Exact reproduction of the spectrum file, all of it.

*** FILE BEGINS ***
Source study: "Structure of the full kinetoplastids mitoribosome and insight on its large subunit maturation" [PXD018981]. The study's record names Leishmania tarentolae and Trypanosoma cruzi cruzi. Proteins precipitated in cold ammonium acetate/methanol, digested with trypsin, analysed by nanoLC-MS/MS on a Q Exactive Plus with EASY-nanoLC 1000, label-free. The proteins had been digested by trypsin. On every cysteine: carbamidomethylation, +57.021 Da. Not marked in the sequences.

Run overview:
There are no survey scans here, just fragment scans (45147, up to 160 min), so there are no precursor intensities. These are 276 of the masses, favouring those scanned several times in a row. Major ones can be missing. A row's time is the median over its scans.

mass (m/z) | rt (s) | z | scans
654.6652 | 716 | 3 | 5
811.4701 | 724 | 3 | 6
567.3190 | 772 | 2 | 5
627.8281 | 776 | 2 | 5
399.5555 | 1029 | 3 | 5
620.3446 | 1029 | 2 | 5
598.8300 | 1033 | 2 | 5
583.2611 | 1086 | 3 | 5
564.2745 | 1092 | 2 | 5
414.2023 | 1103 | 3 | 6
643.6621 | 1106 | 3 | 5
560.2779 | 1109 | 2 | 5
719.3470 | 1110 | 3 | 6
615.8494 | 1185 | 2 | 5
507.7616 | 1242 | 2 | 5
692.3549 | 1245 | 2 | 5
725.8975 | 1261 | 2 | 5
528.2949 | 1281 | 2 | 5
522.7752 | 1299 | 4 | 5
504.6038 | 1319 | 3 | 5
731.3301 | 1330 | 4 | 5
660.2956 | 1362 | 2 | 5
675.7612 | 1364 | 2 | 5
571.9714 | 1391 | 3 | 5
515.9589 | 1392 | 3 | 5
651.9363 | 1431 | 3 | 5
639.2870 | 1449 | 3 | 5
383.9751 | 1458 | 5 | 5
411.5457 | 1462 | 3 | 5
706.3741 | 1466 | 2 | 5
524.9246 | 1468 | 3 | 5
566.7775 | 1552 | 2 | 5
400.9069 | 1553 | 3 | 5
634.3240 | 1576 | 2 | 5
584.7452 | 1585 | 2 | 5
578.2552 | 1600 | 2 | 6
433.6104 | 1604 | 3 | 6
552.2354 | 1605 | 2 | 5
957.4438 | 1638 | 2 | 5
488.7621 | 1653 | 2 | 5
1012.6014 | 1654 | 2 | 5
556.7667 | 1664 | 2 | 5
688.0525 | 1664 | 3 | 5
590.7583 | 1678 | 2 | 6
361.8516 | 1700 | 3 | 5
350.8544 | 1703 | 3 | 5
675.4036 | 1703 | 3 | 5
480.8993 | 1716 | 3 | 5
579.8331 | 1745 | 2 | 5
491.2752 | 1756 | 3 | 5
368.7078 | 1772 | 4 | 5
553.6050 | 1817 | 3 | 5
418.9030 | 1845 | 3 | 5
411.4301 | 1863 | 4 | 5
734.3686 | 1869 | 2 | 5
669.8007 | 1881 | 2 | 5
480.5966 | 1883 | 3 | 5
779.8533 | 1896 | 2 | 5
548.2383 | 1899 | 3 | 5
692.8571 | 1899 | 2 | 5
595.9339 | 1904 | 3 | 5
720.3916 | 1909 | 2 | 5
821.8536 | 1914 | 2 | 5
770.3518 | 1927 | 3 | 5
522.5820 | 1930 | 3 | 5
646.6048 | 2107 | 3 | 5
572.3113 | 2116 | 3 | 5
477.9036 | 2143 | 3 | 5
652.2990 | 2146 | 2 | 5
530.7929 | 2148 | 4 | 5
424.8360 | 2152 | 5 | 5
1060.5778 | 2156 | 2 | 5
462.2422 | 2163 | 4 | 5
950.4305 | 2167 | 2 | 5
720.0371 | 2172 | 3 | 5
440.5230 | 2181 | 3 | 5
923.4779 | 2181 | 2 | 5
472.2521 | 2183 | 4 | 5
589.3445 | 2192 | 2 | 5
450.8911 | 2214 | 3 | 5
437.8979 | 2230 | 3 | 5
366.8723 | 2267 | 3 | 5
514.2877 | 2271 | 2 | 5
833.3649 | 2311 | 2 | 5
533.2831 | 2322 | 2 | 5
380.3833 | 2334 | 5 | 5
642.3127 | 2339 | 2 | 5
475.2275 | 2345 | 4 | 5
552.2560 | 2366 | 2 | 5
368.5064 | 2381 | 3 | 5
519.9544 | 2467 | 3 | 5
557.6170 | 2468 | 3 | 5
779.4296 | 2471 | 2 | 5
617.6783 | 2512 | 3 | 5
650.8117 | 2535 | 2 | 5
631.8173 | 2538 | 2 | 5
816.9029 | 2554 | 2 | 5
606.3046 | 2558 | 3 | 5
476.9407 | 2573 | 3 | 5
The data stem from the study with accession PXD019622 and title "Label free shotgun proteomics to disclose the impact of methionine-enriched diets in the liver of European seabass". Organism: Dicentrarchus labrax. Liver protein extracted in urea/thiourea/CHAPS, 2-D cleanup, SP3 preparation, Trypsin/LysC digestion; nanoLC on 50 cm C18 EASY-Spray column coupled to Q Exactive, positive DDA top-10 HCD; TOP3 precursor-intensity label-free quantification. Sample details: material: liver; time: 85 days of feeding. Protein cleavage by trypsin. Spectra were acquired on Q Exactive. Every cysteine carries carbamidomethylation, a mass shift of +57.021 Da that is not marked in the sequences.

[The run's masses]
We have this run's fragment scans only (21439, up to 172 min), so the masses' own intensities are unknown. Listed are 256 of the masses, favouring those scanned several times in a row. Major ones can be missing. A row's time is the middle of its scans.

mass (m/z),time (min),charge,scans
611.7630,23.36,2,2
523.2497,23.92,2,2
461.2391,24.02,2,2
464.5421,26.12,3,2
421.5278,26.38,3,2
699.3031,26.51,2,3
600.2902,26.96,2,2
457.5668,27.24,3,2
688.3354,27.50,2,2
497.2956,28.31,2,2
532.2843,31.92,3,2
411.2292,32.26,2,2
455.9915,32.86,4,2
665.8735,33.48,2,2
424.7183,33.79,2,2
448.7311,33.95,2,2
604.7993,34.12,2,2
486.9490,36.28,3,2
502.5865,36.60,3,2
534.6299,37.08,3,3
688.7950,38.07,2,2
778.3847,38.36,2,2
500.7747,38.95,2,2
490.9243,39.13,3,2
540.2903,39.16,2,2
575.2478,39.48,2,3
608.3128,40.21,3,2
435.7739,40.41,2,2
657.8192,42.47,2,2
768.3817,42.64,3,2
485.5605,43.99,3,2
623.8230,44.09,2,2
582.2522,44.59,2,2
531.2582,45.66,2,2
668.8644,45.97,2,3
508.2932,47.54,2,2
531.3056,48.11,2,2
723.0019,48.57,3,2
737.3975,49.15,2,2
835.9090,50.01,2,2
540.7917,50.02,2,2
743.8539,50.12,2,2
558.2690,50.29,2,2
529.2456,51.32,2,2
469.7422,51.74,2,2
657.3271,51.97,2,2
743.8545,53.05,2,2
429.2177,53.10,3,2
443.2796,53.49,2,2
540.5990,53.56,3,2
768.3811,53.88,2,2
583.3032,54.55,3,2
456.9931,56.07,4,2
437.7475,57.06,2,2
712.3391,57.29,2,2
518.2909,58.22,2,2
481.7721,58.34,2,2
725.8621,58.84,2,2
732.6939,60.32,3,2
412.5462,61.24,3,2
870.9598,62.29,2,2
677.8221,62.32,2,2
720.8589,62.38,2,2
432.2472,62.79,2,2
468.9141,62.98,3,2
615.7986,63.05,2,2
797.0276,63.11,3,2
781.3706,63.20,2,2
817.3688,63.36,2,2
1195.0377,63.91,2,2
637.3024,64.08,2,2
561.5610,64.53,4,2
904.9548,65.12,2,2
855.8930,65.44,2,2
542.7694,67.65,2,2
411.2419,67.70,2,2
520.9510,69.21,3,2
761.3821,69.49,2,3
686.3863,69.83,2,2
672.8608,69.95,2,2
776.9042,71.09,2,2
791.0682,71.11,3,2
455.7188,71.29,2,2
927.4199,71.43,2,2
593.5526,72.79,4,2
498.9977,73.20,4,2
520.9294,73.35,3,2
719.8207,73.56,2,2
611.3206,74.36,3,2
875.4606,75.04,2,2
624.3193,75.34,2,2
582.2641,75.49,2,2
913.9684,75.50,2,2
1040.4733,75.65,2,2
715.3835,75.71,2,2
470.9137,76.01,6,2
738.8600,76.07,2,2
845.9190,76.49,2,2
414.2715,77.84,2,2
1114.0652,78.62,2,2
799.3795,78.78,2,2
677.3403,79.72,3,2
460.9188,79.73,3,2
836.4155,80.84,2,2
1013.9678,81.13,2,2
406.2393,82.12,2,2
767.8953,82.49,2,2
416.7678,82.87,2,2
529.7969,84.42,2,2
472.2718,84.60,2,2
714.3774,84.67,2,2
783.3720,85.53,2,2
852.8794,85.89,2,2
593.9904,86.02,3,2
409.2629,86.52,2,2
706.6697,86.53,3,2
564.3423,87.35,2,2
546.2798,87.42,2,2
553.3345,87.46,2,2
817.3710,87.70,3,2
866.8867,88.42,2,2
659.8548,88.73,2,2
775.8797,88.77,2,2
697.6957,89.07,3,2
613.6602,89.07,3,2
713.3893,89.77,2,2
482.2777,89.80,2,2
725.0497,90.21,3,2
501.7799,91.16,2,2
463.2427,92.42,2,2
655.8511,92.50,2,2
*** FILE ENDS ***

Source study: "Structure of the full kinetoplastids mitoribosome and insight on its large subunit maturation" [PXD018981]. The study's record names Leishmania tarentolae and Trypanosoma cruzi cruzi. Proteins precipitated in cold ammonium acetate/methanol, digested with trypsin, analysed by nanoLC-MS/MS on a Q Exactive Plus with EASY-nanoLC 1000, label-free. The proteins had been digested by trypsin. On every cysteine: carbamidomethylation, +57.021 Da. Not marked in the sequences.

Run overview:
There are no survey scans here, just fragment scans (45147, up to 160 min), so there are no precursor intensities. These are 276 of the masses, favouring those scanned several times in a row. Major ones can be missing. A row's time is the median over its scans.

mass (m/z) | rt (s) | z | scans
654.6652 | 716 | 3 | 5
811.4701 | 724 | 3 | 6
567.3190 | 772 | 2 | 5
627.8281 | 776 | 2 | 5
399.5555 | 1029 | 3 | 5
620.3446 | 1029 | 2 | 5
598.8300 | 1033 | 2 | 5
583.2611 | 1086 | 3 | 5
564.2745 | 1092 | 2 | 5
414.2023 | 1103 | 3 | 6
643.6621 | 1106 | 3 | 5
560.2779 | 1109 | 2 | 5
719.3470 | 1110 | 3 | 6
615.8494 | 1185 | 2 | 5
507.7616 | 1242 | 2 | 5
692.3549 | 1245 | 2 | 5
725.8975 | 1261 | 2 | 5
528.2949 | 1281 | 2 | 5
522.7752 | 1299 | 4 | 5
504.6038 | 1319 | 3 | 5
731.3301 | 1330 | 4 | 5
660.2956 | 1362 | 2 | 5
675.7612 | 1364 | 2 | 5
571.9714 | 1391 | 3 | 5
515.9589 | 1392 | 3 | 5
651.9363 | 1431 | 3 | 5
639.2870 | 1449 | 3 | 5
383.9751 | 1458 | 5 | 5
411.5457 | 1462 | 3 | 5
706.3741 | 1466 | 2 | 5
524.9246 | 1468 | 3 | 5
566.7775 | 1552 | 2 | 5
400.9069 | 1553 | 3 | 5
634.3240 | 1576 | 2 | 5
584.7452 | 1585 | 2 | 5
578.2552 | 1600 | 2 | 6
433.6104 | 1604 | 3 | 6
552.2354 | 1605 | 2 | 5
957.4438 | 1638 | 2 | 5
488.7621 | 1653 | 2 | 5
1012.6014 | 1654 | 2 | 5
556.7667 | 1664 | 2 | 5
688.0525 | 1664 | 3 | 5
590.7583 | 1678 | 2 | 6
361.8516 | 1700 | 3 | 5
350.8544 | 1703 | 3 | 5
675.4036 | 1703 | 3 | 5
480.8993 | 1716 | 3 | 5
579.8331 | 1745 | 2 | 5
491.2752 | 1756 | 3 | 5
368.7078 | 1772 | 4 | 5
553.6050 | 1817 | 3 | 5
418.9030 | 1845 | 3 | 5
411.4301 | 1863 | 4 | 5
734.3686 | 1869 | 2 | 5
669.8007 | 1881 | 2 | 5
480.5966 | 1883 | 3 | 5
779.8533 | 1896 | 2 | 5
548.2383 | 1899 | 3 | 5
692.8571 | 1899 | 2 | 5
595.9339 | 1904 | 3 | 5
720.3916 | 1909 | 2 | 5
821.8536 | 1914 | 2 | 5
770.3518 | 1927 | 3 | 5
522.5820 | 1930 | 3 | 5
646.6048 | 2107 | 3 | 5
572.3113 | 2116 | 3 | 5
477.9036 | 2143 | 3 | 5
652.2990 | 2146 | 2 | 5
530.7929 | 2148 | 4 | 5
424.8360 | 2152 | 5 | 5
1060.5778 | 2156 | 2 | 5
462.2422 | 2163 | 4 | 5
950.4305 | 2167 | 2 | 5
720.0371 | 2172 | 3 | 5
440.5230 | 2181 | 3 | 5
923.4779 | 2181 | 2 | 5
472.2521 | 2183 | 4 | 5
589.3445 | 2192 | 2 | 5
450.8911 | 2214 | 3 | 5
437.8979 | 2230 | 3 | 5
366.8723 | 2267 | 3 | 5
514.2877 | 2271 | 2 | 5
833.3649 | 2311 | 2 | 5
533.2831 | 2322 | 2 | 5
380.3833 | 2334 | 5 | 5
642.3127 | 2339 | 2 | 5
475.2275 | 2345 | 4 | 5
552.2560 | 2366 | 2 | 5
368.5064 | 2381 | 3 | 5
519.9544 | 2467 | 3 | 5
557.6170 | 2468 | 3 | 5
779.4296 | 2471 | 2 | 5
617.6783 | 2512 | 3 | 5
650.8117 | 2535 | 2 | 5
631.8173 | 2538 | 2 | 5
816.9029 | 2554 | 2 | 5
606.3046 | 2558 | 3 | 5
476.9407 | 2573 | 3 | 5
The data stem from the study with accession PXD019622 and title "Label free shotgun proteomics to disclose the impact of methionine-enriched diets in the liver of European seabass". Organism: Dicentrarchus labrax. Liver protein extracted in urea/thiourea/CHAPS, 2-D cleanup, SP3 preparation, Trypsin/LysC digestion; nanoLC on 50 cm C18 EASY-Spray column coupled to Q Exactive, positive DDA top-10 HCD; TOP3 precursor-intensity label-free quantification. Sample details: material: liver; time: 85 days of feeding. Protein cleavage by trypsin. Spectra were acquired on Q Exactive. Every cysteine carries carbamidomethylation, a mass shift of +57.021 Da that is not marked in the sequences.

[The run's masses]
We have this run's fragment scans only (21439, up to 172 min), so the masses' own intensities are unknown. Listed are 256 of the masses, favouring those scanned several times in a row. Major ones can be missing. A row's time is the middle of its scans.

mass (m/z),time (min),charge,scans
611.7630,23.36,2,2
523.2497,23.92,2,2
461.2391,24.02,2,2
464.5421,26.12,3,2
421.5278,26.38,3,2
699.3031,26.51,2,3
600.2902,26.96,2,2
457.5668,27.24,3,2
688.3354,27.50,2,2
497.2956,28.31,2,2
532.2843,31.92,3,2
411.2292,32.26,2,2
455.9915,32.86,4,2
665.8735,33.48,2,2
424.7183,33.79,2,2
448.7311,33.95,2,2
604.7993,34.12,2,2
486.9490,36.28,3,2
502.5865,36.60,3,2
534.6299,37.08,3,3
688.7950,38.07,2,2
778.3847,38.36,2,2
500.7747,38.95,2,2
490.9243,39.13,3,2
540.2903,39.16,2,2
575.2478,39.48,2,3
608.3128,40.21,3,2
435.7739,40.41,2,2
657.8192,42.47,2,2
768.3817,42.64,3,2
485.5605,43.99,3,2
623.8230,44.09,2,2
582.2522,44.59,2,2
531.2582,45.66,2,2
668.8644,45.97,2,3
508.2932,47.54,2,2
531.3056,48.11,2,2
723.0019,48.57,3,2
737.3975,49.15,2,2
835.9090,50.01,2,2
540.7917,50.02,2,2
743.8539,50.12,2,2
558.2690,50.29,2,2
529.2456,51.32,2,2
469.7422,51.74,2,2
657.3271,51.97,2,2
743.8545,53.05,2,2
429.2177,53.10,3,2
443.2796,53.49,2,2
540.5990,53.56,3,2
768.3811,53.88,2,2
583.3032,54.55,3,2
456.9931,56.07,4,2
437.7475,57.06,2,2
712.3391,57.29,2,2
518.2909,58.22,2,2
481.7721,58.34,2,2
725.8621,58.84,2,2
732.6939,60.32,3,2
412.5462,61.24,3,2
870.9598,62.29,2,2
677.8221,62.32,2,2
720.8589,62.38,2,2
432.2472,62.79,2,2
468.9141,62.98,3,2
615.7986,63.05,2,2
797.0276,63.11,3,2
781.3706,63.20,2,2
817.3688,63.36,2,2
1195.0377,63.91,2,2
637.3024,64.08,2,2
561.5610,64.53,4,2
904.9548,65.12,2,2
855.8930,65.44,2,2
542.7694,67.65,2,2
411.2419,67.70,2,2
520.9510,69.21,3,2
761.3821,69.49,2,3
686.3863,69.83,2,2
672.8608,69.95,2,2
776.9042,71.09,2,2
791.0682,71.11,3,2
455.7188,71.29,2,2
927.4199,71.43,2,2
593.5526,72.79,4,2
498.9977,73.20,4,2
520.9294,73.35,3,2
719.8207,73.56,2,2
611.3206,74.36,3,2
875.4606,75.04,2,2
624.3193,75.34,2,2
582.2641,75.49,2,2
913.9684,75.50,2,2
1040.4733,75.65,2,2
715.3835,75.71,2,2
470.9137,76.01,6,2
738.8600,76.07,2,2
845.9190,76.49,2,2
414.2715,77.84,2,2
1114.0652,78.62,2,2
799.3795,78.78,2,2
677.3403,79.72,3,2
460.9188,79.73,3,2
836.4155,80.84,2,2
1013.9678,81.13,2,2
406.2393,82.12,2,2
767.8953,82.49,2,2
416.7678,82.87,2,2
529.7969,84.42,2,2
472.2718,84.60,2,2
714.3774,84.67,2,2
783.3720,85.53,2,2
852.8794,85.89,2,2
593.9904,86.02,3,2
409.2629,86.52,2,2
706.6697,86.53,3,2
564.3423,87.35,2,2
546.2798,87.42,2,2
553.3345,87.46,2,2
817.3710,87.70,3,2
866.8867,88.42,2,2
659.8548,88.73,2,2
775.8797,88.77,2,2
697.6957,89.07,3,2
613.6602,89.07,3,2
713.3893,89.77,2,2
482.2777,89.80,2,2
725.0497,90.21,3,2
501.7799,91.16,2,2
463.2427,92.42,2,2
655.8511,92.50,2,2